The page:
Male Breast Cancer Awareness
Very recently, discussion about male breast cancer has become more common. Breast cancer occurs most commonly in men ages 60 to 70 years old. According to cancercenter.com, about 1 percent of breast cancers occur in men, which means about 2,000 men are diagnosed with breast cancer each year.
When malignant cells form in the tissues of the breast, breast cancer happens. As with women, cancer may begin in the ducts and advance to surrounding cells. Because male breast have minimal lobules, lobular carcinoma is rare in men. In very rare instances, men develop inflammatory breast cancer or Paget’s disease of the breast, if a tumor that initially occurred in a duct beneath the nipple moves to the surface.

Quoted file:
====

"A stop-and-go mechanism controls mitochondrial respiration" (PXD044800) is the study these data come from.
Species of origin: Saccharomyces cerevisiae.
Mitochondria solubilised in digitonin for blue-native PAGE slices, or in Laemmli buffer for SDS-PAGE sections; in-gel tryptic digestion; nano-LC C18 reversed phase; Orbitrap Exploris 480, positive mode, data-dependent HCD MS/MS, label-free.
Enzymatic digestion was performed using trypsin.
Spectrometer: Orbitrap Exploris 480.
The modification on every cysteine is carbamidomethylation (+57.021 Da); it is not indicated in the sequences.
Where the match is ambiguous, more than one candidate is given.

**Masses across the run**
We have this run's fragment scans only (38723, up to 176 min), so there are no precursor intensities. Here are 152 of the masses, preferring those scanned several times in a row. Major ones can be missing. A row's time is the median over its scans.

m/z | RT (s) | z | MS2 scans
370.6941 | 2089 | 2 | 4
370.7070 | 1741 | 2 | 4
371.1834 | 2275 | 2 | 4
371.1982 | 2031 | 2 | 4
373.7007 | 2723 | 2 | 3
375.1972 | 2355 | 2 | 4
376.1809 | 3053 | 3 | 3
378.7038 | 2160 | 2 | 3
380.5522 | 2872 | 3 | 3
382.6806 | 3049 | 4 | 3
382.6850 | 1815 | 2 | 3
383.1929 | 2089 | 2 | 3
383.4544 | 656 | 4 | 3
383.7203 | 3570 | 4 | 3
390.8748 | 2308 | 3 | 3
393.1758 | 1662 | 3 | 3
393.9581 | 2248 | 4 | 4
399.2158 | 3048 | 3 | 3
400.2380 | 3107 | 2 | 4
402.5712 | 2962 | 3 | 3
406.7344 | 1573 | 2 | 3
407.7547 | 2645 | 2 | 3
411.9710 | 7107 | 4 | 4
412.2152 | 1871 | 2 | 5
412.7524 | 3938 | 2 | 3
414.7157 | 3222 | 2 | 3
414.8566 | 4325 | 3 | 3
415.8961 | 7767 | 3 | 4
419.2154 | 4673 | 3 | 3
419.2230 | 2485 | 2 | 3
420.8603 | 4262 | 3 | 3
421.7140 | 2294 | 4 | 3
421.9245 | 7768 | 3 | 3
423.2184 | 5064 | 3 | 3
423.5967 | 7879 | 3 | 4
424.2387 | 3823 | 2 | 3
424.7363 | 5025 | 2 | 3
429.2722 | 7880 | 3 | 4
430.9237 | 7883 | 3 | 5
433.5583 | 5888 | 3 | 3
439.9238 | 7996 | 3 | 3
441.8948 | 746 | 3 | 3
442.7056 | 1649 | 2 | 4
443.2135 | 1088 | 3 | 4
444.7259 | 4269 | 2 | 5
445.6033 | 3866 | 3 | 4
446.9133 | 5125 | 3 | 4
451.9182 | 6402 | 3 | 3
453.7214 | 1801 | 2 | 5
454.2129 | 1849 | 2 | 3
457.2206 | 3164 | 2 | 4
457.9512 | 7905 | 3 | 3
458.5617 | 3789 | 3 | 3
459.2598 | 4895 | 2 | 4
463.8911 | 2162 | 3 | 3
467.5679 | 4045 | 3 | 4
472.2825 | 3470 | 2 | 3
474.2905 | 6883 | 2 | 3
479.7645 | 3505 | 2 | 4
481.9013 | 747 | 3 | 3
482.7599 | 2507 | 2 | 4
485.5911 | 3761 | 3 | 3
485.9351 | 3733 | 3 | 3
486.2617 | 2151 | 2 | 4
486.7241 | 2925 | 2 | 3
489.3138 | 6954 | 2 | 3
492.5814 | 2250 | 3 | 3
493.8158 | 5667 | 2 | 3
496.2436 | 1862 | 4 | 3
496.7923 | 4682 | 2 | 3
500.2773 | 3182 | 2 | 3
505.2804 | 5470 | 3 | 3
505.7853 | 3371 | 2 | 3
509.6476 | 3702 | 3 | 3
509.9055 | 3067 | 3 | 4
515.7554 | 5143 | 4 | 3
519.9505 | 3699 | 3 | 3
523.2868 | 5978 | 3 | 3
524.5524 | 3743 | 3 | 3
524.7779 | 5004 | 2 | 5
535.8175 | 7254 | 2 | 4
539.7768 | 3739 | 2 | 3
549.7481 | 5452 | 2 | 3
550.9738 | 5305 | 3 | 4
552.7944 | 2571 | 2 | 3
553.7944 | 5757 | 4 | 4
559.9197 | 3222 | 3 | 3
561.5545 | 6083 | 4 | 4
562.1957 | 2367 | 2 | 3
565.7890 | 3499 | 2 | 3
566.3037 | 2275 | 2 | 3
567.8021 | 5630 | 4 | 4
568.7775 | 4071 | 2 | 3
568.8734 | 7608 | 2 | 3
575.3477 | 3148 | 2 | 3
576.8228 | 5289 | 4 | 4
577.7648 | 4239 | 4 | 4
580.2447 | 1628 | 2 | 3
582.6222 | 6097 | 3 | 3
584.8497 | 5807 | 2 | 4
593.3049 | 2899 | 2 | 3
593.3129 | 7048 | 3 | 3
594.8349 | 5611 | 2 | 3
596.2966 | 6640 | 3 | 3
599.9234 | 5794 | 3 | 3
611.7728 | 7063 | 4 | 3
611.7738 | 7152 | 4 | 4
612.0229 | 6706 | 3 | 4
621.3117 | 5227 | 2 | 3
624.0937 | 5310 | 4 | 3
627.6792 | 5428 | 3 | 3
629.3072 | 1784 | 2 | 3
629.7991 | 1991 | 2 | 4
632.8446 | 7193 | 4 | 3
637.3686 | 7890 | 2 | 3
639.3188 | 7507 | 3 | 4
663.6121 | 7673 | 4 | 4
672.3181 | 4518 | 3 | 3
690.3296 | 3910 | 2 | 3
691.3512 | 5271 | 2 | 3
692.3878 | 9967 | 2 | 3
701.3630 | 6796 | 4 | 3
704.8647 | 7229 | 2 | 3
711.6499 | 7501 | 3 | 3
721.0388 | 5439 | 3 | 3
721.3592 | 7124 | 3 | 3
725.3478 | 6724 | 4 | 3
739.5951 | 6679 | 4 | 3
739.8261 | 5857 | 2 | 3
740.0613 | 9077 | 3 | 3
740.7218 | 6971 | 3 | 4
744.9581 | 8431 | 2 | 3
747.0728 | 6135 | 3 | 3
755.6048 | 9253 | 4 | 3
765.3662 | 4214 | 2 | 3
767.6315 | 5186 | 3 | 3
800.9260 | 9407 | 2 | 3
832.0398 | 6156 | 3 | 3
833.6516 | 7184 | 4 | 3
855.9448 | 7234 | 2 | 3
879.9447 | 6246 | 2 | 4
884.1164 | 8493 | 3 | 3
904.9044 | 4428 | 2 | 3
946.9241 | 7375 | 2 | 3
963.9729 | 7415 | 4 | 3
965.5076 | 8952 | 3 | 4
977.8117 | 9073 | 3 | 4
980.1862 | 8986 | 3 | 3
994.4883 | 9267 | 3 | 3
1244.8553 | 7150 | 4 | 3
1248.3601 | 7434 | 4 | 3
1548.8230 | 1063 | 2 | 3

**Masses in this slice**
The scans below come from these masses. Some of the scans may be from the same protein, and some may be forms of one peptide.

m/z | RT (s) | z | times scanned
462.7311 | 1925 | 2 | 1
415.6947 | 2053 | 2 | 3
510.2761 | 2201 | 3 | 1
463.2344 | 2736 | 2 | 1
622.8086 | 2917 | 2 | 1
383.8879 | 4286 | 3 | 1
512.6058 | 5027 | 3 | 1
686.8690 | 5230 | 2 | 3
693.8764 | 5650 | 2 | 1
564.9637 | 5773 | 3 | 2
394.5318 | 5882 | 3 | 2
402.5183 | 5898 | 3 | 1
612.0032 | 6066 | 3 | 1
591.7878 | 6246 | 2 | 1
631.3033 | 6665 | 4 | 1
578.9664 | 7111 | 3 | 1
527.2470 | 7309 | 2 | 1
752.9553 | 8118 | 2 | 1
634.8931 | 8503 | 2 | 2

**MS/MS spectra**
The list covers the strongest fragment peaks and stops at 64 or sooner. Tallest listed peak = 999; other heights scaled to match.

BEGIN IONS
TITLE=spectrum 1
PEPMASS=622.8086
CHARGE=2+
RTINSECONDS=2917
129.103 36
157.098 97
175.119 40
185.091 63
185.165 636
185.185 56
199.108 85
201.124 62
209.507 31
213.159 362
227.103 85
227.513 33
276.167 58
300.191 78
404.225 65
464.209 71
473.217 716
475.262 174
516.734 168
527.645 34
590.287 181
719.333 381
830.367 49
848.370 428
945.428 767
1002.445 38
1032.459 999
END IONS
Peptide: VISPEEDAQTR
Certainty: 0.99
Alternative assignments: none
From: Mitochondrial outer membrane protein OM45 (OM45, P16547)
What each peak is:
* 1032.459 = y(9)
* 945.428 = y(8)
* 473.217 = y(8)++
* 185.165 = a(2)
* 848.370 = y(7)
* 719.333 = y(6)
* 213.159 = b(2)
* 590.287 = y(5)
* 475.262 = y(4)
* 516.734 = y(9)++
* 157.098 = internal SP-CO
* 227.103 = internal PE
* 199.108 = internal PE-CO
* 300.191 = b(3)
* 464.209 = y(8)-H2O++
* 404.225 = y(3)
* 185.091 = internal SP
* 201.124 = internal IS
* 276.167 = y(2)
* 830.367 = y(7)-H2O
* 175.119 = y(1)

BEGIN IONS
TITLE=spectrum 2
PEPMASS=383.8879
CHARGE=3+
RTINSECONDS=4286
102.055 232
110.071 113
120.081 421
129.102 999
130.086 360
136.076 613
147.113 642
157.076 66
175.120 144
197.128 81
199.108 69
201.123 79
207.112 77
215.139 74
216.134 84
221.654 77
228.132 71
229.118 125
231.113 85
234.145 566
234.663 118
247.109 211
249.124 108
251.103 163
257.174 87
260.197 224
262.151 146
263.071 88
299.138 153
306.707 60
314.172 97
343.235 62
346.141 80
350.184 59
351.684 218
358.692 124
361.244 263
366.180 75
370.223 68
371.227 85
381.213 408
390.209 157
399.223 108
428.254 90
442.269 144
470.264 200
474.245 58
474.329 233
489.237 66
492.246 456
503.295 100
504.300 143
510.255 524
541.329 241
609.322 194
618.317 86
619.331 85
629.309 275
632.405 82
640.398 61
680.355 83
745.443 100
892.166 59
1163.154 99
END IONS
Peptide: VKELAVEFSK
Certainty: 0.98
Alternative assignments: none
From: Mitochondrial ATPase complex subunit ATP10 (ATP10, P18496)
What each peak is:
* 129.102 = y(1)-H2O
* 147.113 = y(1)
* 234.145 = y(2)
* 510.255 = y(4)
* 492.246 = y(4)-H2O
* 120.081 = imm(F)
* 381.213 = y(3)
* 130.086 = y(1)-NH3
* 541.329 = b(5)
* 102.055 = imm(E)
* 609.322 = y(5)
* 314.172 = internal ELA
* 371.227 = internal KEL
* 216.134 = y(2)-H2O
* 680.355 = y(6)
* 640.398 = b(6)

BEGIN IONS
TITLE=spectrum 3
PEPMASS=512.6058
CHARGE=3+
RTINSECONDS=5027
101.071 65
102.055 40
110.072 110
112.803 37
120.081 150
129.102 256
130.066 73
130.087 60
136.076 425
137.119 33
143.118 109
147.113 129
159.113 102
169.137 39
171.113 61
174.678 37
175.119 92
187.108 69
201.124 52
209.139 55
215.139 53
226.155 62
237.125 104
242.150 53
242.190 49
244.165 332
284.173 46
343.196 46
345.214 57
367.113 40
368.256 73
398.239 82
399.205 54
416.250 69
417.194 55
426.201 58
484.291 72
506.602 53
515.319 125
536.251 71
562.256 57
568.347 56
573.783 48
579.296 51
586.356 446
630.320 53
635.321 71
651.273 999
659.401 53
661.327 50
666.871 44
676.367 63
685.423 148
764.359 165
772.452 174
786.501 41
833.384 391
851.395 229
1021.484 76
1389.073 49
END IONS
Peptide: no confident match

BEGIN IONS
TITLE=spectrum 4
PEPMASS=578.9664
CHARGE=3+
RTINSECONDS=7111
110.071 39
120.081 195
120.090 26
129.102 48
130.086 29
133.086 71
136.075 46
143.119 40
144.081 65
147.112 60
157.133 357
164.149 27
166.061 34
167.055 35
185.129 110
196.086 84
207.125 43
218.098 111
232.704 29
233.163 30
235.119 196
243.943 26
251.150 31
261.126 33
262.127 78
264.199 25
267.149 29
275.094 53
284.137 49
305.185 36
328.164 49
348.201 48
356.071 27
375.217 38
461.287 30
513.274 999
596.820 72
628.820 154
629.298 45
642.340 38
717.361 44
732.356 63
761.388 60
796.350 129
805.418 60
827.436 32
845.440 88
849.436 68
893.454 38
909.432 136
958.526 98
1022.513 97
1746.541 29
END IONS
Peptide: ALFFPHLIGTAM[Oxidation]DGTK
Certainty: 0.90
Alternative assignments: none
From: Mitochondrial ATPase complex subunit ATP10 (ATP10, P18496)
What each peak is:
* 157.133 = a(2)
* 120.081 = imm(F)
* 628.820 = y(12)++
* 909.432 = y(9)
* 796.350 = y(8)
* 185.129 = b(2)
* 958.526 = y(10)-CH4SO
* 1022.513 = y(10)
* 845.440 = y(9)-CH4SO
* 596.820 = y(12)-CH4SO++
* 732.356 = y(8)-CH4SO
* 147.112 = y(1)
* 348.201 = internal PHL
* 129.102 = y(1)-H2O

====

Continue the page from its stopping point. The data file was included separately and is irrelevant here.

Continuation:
Treatment for men experiencing breast cancer typically consists of mastectomy, followed by radiation therapy, chemotherapy, hormone therapy and/or targeted therapy. Many male breast cancers are hormone receptor-positive, because of this, the drug tamoxifen (Nolvadex®) is often a common treatment for male breast cancer.
The Mayo Clinic offers this guide to male breast cancer symptoms:
- A painless lump or thickening in your breast
- Changes to the skin covering your breast, such as dimpling, puckering, redness or scaling.
- Changes to your nipple, such as redness or scaling, or a nipple that begins to turn inward.
- Discharge from your nipple.